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Dodger’s 5 Biggest Offseason Questions (Part 3 of 5)


  • Do The Dodgers Start Extending Their Young Stars?
  • Who’s The Next Prospect(s) Up?
  • Who’s The Closer?
  • Who Do We Resign?
  • Who Do We Buy/Trade For?

Who Will Close For The 2021 Dodgers?

  • Kenley Jansen

As of the end of the 2020 season, Kenley Jansen is the Dodger’s primary closer. But he is now 3 seasons removed from an ERA below 3. That’s 3 seasons from not giving up a run every 3 innings. Every group of 3 outings

He has gotten just about 42 save opportunities the past 3 full seasons. Hypothetically, if every scenario was just one run, that would be 14+ blown saves.

Obviously it didn’t happen like that, but he is progressively blowing more games. From 2015 to 2017 Jansen only blew 9 saves. In ’18 he blew 4, in ’19 he blew 8, and in ’20 he only blew 2 of 13, but then struggled mightily in the postseason giving up 5 runs in 7 innings with a blown save in 3 opportunities.


And even though statcast says he should be in the top 10% of relievers, the past 3 seasons have said Jansen just isn’t quite good enough to have the job no questions asked.

  • Brusdar Graterol

Brusdar seems like the obvious choice to take over the Closer role after Jansen with his triple-digit, Bazooka arm, but let’s take a look.

Graterol made 23 appearances last year and gave up runs in 7 of them. (One of them was an unearned run). And that doesn’t include any inherited runners, but that doesn’t matter much when discussing a closer.

Still, 7 of 23 is almost as bad as Jansen, but half of those (and runs) came in his first 7 appearances of the year. And overall he was slightly better with a 3.09 ERA. His WHIP of 0.91 was also much better than Jansen’s 1.15. He was even better in the postseason.


But he also only struck out 13 batters in 23.1 IP this year. And that didn’t improve in the postseason. Odd for a guy who throws as hard as he does.

Contact rate against him is higher than average. And even though he gets a slightly above average amount of chases, batters still make contact on 73% of them. His whiff rate is almost 10% below average at 15.2% last year.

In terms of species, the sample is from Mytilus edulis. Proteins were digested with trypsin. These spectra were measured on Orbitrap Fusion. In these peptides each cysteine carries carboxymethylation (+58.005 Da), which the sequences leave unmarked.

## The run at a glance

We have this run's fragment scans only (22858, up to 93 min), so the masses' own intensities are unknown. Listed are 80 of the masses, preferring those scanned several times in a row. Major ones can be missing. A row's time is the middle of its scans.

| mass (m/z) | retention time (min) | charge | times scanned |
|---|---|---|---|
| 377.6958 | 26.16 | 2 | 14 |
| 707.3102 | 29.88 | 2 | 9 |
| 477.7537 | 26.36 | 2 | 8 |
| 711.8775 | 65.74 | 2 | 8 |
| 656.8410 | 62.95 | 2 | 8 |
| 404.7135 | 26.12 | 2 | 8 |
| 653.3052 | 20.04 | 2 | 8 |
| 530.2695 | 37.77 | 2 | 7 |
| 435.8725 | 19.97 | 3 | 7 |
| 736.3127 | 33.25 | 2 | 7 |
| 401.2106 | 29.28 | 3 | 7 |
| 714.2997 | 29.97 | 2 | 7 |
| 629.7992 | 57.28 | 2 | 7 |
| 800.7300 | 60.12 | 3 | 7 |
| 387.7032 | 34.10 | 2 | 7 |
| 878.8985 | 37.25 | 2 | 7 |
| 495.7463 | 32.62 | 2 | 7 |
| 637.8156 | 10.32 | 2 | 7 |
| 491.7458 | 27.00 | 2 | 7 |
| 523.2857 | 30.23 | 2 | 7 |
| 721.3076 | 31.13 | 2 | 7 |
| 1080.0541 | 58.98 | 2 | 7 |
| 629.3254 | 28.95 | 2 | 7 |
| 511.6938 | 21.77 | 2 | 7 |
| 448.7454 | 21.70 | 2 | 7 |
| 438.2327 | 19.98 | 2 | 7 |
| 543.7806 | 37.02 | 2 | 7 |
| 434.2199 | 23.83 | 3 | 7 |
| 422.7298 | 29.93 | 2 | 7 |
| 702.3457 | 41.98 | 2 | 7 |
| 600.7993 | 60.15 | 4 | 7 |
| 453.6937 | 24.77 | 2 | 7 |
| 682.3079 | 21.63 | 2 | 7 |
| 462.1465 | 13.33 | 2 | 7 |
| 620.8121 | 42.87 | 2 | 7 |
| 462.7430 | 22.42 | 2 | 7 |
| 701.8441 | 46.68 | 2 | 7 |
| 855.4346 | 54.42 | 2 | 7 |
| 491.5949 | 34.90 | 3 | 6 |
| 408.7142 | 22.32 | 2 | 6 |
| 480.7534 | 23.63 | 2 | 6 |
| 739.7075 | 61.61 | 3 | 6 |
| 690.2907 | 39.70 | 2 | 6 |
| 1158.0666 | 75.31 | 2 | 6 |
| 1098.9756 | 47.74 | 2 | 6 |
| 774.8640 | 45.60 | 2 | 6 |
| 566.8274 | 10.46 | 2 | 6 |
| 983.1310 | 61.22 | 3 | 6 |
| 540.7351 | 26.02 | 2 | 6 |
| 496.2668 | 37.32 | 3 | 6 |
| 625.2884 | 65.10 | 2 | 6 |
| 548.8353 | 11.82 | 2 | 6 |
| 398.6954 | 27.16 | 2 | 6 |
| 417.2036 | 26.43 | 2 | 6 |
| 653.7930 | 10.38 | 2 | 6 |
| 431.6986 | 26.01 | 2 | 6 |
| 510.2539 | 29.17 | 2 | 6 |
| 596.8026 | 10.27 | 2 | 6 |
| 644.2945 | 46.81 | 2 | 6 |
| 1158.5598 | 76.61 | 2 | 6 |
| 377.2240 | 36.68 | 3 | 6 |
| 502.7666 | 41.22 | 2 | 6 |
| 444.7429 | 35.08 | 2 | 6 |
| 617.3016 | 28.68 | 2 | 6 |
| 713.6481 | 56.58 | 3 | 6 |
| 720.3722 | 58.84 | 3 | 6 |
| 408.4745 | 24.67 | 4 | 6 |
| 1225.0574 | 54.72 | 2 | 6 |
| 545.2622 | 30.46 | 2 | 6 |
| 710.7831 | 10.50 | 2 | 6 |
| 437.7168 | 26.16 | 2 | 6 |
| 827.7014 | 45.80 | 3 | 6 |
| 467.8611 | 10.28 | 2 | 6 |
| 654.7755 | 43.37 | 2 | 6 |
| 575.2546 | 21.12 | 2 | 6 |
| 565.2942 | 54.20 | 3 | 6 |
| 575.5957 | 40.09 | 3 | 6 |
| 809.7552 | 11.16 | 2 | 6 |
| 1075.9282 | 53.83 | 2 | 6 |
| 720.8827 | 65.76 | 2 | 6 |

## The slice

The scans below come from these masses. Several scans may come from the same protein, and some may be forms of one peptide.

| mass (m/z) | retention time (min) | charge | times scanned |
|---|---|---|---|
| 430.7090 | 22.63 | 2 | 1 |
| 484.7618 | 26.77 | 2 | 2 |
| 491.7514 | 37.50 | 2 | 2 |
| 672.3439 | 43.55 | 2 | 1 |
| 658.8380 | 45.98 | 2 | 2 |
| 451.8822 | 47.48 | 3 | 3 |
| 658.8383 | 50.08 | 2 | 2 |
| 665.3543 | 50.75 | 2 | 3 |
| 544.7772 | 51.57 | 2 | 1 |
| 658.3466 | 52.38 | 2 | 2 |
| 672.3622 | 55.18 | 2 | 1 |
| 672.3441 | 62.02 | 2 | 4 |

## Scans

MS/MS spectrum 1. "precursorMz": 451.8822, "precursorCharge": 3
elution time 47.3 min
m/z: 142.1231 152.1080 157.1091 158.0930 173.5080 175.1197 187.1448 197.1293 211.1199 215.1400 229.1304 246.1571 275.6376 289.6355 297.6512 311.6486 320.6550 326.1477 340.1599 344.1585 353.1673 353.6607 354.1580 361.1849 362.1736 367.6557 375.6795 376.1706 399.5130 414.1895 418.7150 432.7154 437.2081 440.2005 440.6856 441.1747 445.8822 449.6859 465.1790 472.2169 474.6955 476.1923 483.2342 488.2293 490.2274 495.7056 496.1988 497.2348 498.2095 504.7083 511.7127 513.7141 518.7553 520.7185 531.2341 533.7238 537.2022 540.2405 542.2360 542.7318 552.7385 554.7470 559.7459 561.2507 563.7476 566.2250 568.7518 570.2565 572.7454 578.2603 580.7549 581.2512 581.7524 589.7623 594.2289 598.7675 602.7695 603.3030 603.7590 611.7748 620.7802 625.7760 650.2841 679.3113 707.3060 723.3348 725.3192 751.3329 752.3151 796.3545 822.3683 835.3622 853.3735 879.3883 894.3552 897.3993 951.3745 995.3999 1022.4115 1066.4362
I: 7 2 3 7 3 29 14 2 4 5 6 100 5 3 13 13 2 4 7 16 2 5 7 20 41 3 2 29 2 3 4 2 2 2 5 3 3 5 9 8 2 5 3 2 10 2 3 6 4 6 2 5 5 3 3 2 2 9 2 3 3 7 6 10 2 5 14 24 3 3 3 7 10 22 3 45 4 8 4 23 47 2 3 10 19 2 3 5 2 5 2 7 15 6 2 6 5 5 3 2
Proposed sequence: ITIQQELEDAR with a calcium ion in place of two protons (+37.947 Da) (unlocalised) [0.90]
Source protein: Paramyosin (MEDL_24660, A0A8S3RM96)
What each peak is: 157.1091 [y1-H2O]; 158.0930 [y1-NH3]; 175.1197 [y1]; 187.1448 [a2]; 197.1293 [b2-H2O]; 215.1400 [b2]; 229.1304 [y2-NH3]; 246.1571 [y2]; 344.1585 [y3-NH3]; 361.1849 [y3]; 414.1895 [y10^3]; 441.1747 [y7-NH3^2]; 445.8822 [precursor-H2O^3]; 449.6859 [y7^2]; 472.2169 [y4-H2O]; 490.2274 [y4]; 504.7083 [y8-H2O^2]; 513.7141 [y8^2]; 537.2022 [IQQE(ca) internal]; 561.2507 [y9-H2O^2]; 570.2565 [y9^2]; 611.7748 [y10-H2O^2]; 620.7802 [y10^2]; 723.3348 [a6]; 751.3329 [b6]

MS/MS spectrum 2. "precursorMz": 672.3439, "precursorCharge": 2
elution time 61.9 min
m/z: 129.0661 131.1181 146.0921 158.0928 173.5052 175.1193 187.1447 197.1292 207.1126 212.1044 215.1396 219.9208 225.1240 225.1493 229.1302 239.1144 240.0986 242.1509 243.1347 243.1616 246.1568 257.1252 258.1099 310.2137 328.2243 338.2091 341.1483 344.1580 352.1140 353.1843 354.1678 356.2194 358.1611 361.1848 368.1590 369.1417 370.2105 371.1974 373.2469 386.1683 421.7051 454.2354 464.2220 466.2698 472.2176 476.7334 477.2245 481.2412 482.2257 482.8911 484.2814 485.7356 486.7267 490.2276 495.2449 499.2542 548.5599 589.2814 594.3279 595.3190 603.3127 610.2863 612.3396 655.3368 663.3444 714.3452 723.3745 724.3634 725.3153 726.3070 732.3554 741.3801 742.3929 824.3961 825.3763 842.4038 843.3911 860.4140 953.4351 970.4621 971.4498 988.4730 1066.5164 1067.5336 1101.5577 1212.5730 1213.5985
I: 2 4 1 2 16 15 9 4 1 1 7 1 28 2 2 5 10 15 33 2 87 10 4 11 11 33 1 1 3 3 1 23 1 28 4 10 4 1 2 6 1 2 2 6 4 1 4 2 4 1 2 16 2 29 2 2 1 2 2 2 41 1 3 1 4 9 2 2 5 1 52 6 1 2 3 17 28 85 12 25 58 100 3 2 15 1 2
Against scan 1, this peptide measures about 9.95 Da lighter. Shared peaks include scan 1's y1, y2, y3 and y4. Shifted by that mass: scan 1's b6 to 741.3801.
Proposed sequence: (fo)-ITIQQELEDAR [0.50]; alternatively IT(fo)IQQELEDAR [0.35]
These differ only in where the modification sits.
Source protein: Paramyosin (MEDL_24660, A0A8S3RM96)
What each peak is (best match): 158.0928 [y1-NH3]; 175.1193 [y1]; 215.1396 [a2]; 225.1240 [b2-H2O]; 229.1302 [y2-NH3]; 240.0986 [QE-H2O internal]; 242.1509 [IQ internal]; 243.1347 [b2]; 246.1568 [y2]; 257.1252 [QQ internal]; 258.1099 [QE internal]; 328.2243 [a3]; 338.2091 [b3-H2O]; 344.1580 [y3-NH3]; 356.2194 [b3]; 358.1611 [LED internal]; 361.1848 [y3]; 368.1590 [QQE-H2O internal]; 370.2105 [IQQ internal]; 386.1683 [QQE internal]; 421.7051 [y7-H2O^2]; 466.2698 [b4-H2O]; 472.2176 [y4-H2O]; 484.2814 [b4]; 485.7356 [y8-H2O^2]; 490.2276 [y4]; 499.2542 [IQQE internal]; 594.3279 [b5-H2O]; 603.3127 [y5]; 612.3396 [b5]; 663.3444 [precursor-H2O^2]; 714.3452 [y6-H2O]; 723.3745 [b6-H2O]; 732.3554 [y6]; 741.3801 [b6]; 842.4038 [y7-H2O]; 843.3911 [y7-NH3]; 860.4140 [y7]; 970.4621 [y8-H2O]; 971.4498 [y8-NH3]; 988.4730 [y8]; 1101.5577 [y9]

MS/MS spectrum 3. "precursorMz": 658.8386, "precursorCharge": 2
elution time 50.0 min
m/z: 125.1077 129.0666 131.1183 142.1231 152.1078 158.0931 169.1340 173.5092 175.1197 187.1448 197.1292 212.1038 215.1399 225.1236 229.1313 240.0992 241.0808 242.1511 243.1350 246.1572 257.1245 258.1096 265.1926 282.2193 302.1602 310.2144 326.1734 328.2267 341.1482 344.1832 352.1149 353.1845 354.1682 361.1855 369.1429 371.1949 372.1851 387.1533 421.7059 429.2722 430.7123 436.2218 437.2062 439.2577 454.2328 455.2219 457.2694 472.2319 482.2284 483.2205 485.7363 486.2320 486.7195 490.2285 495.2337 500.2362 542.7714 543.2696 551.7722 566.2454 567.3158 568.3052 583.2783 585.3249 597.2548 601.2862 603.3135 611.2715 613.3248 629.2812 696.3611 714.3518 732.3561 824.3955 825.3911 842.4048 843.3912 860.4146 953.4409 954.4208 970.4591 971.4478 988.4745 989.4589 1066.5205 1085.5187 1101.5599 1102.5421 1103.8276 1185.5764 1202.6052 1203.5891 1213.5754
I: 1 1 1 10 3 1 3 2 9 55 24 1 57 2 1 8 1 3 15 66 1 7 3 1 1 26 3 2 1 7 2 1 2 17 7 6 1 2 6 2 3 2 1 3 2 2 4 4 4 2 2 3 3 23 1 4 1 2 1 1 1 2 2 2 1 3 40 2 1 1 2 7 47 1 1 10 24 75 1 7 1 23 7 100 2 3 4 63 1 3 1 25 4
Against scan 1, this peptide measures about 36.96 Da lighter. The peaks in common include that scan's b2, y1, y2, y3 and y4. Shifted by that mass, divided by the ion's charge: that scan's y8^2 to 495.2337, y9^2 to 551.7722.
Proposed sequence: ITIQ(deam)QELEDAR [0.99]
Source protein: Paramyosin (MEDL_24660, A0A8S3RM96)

So either he is a weak contact specialist, or his stats are going to inflate. Statcast seems to think it’s the former. If it is, or if Brusdar can get some swings and misses, he can be a more reliable closer than Jansen at this point. Oh and he’s 22.

If we had a pick for closer, it would be this kid. He has more potential as a late inning reliever than anything else, and has proven success even without swing and miss stuff yet.

  • Victor Gonzales

We called the Gonzales breakout last spring training comparing him to Josh Hader. And we couldn’t be prouder of Gonzales and everyone that helped him become the stud he is today.

He went for 20.1 IP in 2020 and went 3-0 with a 1.33 ERA, 23 strikeouts, and a 0.74 WHIP. He gave up 13 hits, 2 going for doubles, and the rest singles. Statcast backed it up having him in the top percentile of pitchers last year. He did slightly worse in the postseason with a 2.70 ERA in almost 7 innings, but he still went 1-0.


He was the best pitcher on the Dodgers last year besides Adam Kolarek who sailed through with a 0.95 ERA. But all signs say that Gonzales could be an elite closer if given the opportunity.

But Roberts may prefer to use him as a long bridge in close games. Or maybe even as a starter, which was his role in the minors mostly.

  • Free Agent?

There’s a lot of talent in the free agent market, and plenty of arms with closing experience. It’s possible that if the Dodgers make a splash this offseason it will be here. So here’s a list of relievers capable of closing ahead of these pitchers.

  • Liam Hendriks
  • Blake Treinen
  • Ken Giles
  • Brad Hand
  • Trevor Rosenthal

We’ll be doing a breakdown of Free Agent the Dodgers should sign soon. In the meantime, subscribe to join our list of future dividend users.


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